How to set up option strategies without a directional view

Venkatesh Bangaruswamy | Updated on March 06, 2021

This approach can come handy during macro-level events when there is uncertainty surrounding the outcome

You must have a directional view on the underlying if you want to set up a long or a short position in futures. This is because futures move in lock-step with the underlying. What about options? This week, we discuss why you can set up option strategies even if you do not have a directional view on the underlying.

Volatility bets

Volatility is a dominant factor driving option prices. This is because you have the choice of buying or selling the underlying using options and this choice becomes more valuable as the volatility of the underlying increases. It also means you can trade options without having a directional view on the underlying. Here is how.

Consider two stocks- A and B. The chart pattern for stock A gives you confidence that the stock is trending up. You could, therefore, set up a long futures position on the stock.

Suppose the chart pattern for stock B suggests that the stock can either go up or come down, but you are not confident which way the stock is likely to move.

This would typically happen if the stock has been trading in a narrow range for a long time. Draw a resistance line and a support line joining the top and bottom of this trading range. Typically, stocks trading in a narrow range eventually break out of the resistance level or break down below the support line, depending on which group emerges the winner- the bulls or the bears. You should, therefore, consider buying a call and a put on stock B. If the stock breaks out, the call will be profitable. And if the stock breaks down, the put will be profitable.

Such strategies are volatility trades because you are betting on sharp movement in the underlying. For this reason, you should avoid buying both calls and puts when the chart is noisy and does not indicate any clear trend. If you do not see a pattern on the charts, you should not set up any position. Volatility trades lose the most when the underlying does not move enough.

One way to identify stocks poised for a break out or break down is to set a filter for stocks with narrow Bollinger Bands (BB). These are volatility bands with a default-setting of a 20-period simple moving average and two standard deviations on either side of this moving average. In the coming weeks, we will discuss how to set up various volatility strategies including straddle, strangle, strip and strap.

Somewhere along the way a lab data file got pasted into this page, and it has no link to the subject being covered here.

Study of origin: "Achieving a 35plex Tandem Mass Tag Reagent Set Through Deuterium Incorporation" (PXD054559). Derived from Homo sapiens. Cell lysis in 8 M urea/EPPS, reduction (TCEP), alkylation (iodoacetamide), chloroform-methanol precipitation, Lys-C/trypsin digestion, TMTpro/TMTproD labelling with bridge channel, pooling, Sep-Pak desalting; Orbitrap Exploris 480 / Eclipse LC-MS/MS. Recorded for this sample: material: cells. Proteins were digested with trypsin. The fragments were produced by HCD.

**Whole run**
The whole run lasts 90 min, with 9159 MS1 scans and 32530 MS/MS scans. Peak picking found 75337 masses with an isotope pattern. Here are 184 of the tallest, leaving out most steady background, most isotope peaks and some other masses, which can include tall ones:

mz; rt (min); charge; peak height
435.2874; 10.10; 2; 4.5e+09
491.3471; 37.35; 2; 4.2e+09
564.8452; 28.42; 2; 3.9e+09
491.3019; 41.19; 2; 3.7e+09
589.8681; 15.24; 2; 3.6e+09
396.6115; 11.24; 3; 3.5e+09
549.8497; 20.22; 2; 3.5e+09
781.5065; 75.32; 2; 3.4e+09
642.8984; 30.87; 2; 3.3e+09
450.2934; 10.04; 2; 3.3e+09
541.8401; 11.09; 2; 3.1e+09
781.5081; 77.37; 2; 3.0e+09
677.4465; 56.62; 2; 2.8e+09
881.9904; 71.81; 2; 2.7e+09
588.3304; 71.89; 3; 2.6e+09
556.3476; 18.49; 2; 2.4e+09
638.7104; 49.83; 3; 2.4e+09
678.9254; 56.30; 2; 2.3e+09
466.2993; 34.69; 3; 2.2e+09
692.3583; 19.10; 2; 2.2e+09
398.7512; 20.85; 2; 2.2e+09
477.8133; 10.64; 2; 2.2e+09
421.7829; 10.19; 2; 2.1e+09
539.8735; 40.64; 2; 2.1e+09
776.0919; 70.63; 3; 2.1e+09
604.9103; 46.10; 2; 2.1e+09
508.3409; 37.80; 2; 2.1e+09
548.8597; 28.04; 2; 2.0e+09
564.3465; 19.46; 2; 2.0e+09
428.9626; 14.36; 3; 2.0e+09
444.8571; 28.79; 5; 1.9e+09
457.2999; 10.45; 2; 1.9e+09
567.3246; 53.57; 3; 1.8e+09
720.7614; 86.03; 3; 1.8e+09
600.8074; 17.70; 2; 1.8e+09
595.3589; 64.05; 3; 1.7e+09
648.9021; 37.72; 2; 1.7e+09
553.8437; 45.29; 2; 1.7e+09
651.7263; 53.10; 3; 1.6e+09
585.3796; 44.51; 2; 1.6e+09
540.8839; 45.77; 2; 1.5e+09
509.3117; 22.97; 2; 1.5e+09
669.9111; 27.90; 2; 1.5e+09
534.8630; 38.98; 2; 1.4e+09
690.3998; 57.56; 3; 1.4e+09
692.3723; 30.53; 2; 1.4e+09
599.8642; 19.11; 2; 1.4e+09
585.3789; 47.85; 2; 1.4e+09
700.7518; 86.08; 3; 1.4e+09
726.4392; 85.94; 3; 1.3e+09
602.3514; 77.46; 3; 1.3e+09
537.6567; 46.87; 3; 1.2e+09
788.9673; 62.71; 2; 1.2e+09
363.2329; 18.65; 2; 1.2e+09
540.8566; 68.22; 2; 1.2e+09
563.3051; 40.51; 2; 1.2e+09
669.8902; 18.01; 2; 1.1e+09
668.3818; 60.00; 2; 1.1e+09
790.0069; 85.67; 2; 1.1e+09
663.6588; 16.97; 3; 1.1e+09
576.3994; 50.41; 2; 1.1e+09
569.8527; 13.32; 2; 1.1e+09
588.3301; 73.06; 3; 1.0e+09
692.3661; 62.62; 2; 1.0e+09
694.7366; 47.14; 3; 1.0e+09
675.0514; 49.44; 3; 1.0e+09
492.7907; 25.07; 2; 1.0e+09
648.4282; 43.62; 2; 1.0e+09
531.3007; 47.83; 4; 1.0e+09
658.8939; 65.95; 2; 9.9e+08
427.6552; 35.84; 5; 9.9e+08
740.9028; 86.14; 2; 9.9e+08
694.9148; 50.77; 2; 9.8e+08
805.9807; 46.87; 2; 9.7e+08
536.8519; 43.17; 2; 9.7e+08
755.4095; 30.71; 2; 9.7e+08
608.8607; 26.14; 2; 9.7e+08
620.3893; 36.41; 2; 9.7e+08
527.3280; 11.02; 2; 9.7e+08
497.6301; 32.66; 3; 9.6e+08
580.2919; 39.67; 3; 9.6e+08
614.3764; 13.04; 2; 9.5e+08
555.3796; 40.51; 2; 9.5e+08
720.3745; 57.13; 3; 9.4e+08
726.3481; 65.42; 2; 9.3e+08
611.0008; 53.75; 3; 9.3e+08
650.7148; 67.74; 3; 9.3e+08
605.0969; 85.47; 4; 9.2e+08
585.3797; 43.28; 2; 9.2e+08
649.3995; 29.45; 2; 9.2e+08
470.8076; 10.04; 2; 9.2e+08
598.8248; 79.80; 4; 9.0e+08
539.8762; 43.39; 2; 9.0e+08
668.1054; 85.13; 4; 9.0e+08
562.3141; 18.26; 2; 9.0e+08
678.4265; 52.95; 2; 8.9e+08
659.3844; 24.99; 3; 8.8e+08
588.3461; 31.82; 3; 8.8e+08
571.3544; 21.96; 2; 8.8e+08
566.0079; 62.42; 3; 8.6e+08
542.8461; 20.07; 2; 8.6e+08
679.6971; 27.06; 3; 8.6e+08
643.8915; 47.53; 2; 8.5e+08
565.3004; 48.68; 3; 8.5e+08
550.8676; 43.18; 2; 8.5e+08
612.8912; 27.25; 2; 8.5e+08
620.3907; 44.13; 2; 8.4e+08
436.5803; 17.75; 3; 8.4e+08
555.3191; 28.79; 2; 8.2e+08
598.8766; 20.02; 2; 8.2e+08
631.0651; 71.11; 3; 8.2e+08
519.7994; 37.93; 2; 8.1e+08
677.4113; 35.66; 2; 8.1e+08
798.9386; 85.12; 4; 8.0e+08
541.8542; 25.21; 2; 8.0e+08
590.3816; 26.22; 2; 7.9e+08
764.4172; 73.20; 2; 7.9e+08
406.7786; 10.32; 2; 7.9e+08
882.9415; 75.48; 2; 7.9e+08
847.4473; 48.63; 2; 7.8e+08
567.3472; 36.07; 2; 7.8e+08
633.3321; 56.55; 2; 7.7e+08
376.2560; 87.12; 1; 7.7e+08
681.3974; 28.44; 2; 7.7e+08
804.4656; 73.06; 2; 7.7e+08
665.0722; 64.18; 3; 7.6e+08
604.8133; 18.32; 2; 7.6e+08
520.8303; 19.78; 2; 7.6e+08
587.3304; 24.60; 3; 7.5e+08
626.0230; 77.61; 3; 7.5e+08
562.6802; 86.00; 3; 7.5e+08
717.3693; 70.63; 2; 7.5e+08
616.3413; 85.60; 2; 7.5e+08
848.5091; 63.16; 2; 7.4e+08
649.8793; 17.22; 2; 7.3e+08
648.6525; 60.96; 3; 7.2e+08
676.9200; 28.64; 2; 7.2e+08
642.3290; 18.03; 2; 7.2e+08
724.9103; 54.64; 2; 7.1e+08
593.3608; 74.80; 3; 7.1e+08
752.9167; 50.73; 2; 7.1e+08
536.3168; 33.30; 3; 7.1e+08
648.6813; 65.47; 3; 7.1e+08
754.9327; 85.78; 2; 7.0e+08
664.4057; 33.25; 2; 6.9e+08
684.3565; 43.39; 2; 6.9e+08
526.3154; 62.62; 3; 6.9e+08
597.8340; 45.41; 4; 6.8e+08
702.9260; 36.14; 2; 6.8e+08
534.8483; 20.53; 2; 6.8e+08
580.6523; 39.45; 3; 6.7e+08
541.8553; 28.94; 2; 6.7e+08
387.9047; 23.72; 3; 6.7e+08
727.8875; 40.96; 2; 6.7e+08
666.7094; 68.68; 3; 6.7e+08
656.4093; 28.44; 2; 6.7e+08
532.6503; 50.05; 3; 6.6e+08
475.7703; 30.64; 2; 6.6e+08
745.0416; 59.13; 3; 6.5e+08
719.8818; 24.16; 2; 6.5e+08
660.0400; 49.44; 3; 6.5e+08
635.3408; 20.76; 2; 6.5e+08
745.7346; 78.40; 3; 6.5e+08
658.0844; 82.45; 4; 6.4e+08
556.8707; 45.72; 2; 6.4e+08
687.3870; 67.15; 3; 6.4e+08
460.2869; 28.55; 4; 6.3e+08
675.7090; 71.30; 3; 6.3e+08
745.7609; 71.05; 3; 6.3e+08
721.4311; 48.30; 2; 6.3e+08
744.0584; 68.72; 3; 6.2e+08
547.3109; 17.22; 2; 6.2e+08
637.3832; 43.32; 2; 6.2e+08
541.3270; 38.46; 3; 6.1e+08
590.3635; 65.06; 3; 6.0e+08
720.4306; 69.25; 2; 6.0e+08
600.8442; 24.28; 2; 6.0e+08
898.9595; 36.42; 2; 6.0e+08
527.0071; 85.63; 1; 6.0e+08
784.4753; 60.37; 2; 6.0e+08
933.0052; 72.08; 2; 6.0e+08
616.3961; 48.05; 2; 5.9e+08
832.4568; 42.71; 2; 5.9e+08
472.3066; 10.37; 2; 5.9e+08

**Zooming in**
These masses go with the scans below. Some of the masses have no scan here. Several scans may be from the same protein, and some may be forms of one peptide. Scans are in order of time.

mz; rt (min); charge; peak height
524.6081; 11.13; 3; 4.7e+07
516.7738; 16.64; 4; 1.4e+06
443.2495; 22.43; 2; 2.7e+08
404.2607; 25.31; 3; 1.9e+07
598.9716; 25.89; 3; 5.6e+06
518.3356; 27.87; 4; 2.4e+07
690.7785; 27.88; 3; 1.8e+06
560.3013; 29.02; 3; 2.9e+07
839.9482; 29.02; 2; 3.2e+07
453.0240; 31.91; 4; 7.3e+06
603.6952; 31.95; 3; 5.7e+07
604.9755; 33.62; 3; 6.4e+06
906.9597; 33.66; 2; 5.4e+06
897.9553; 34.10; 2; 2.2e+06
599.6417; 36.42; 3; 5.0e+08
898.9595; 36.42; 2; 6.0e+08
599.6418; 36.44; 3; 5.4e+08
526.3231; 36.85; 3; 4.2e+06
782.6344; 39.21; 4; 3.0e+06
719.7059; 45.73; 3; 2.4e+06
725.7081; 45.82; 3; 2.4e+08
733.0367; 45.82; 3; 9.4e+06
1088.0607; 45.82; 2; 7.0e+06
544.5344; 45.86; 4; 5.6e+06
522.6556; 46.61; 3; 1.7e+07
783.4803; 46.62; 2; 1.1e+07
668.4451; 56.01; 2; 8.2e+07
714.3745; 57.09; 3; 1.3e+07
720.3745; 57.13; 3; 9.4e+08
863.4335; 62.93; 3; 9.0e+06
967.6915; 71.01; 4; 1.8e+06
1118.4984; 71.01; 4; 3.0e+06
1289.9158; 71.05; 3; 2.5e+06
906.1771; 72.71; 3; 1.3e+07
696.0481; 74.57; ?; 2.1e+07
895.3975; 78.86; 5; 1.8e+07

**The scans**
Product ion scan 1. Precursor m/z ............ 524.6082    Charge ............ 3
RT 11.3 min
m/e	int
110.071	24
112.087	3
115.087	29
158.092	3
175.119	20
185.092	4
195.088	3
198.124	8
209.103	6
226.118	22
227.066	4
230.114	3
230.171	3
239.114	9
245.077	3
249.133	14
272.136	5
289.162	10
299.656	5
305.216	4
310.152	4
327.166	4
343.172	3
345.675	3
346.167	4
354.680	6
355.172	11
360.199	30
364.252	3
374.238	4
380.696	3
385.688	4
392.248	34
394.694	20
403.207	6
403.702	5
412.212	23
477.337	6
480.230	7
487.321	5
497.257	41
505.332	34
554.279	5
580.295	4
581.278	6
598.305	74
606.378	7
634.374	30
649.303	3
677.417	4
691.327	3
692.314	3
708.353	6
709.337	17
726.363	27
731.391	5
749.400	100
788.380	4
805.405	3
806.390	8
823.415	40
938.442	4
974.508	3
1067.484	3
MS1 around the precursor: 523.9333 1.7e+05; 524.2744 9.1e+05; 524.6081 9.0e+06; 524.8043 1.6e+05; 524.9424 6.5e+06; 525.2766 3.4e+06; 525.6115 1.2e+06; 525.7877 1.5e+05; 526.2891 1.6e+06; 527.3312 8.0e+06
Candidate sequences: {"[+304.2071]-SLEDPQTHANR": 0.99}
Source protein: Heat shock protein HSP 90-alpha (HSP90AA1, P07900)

Optional reading

Buying calls and puts when you expect the underlying to break out or break down can be profitable because of the asymmetric pay-off on options. When you buy both calls and puts and the stock breaks out, the puts lose value.

But the maximum you can lose is the premium paid on puts, whereas the sharp up move in the stock will make your calls profitable. Consider an at-the-money call option. When the underlying breaks out, this option will become in-the-money.

If the stock moves up 150 points, the intrinsic value of the call will also increase by 150 points. If the sharp movement in the underlying price happens before option expiration, you can capture some time value as well. The point is that the profit on the call will be significant and will cover for the costs of both the call and the put. The same argument holds if the stock breaks down, as the put will generate profits.

Volatility strategies also work well during macro-level events such as the Union Budget and the national election because of the uncertainty of the event’s outcome. Note that buying calls and puts is risky. Unless the stock moves sharply either up or down to recover the total cost of both the calls and puts including the brokerage, you will not make profits on your position.

The writer author offers training programme for individuals to manage their personal investments.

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Published on March 06, 2021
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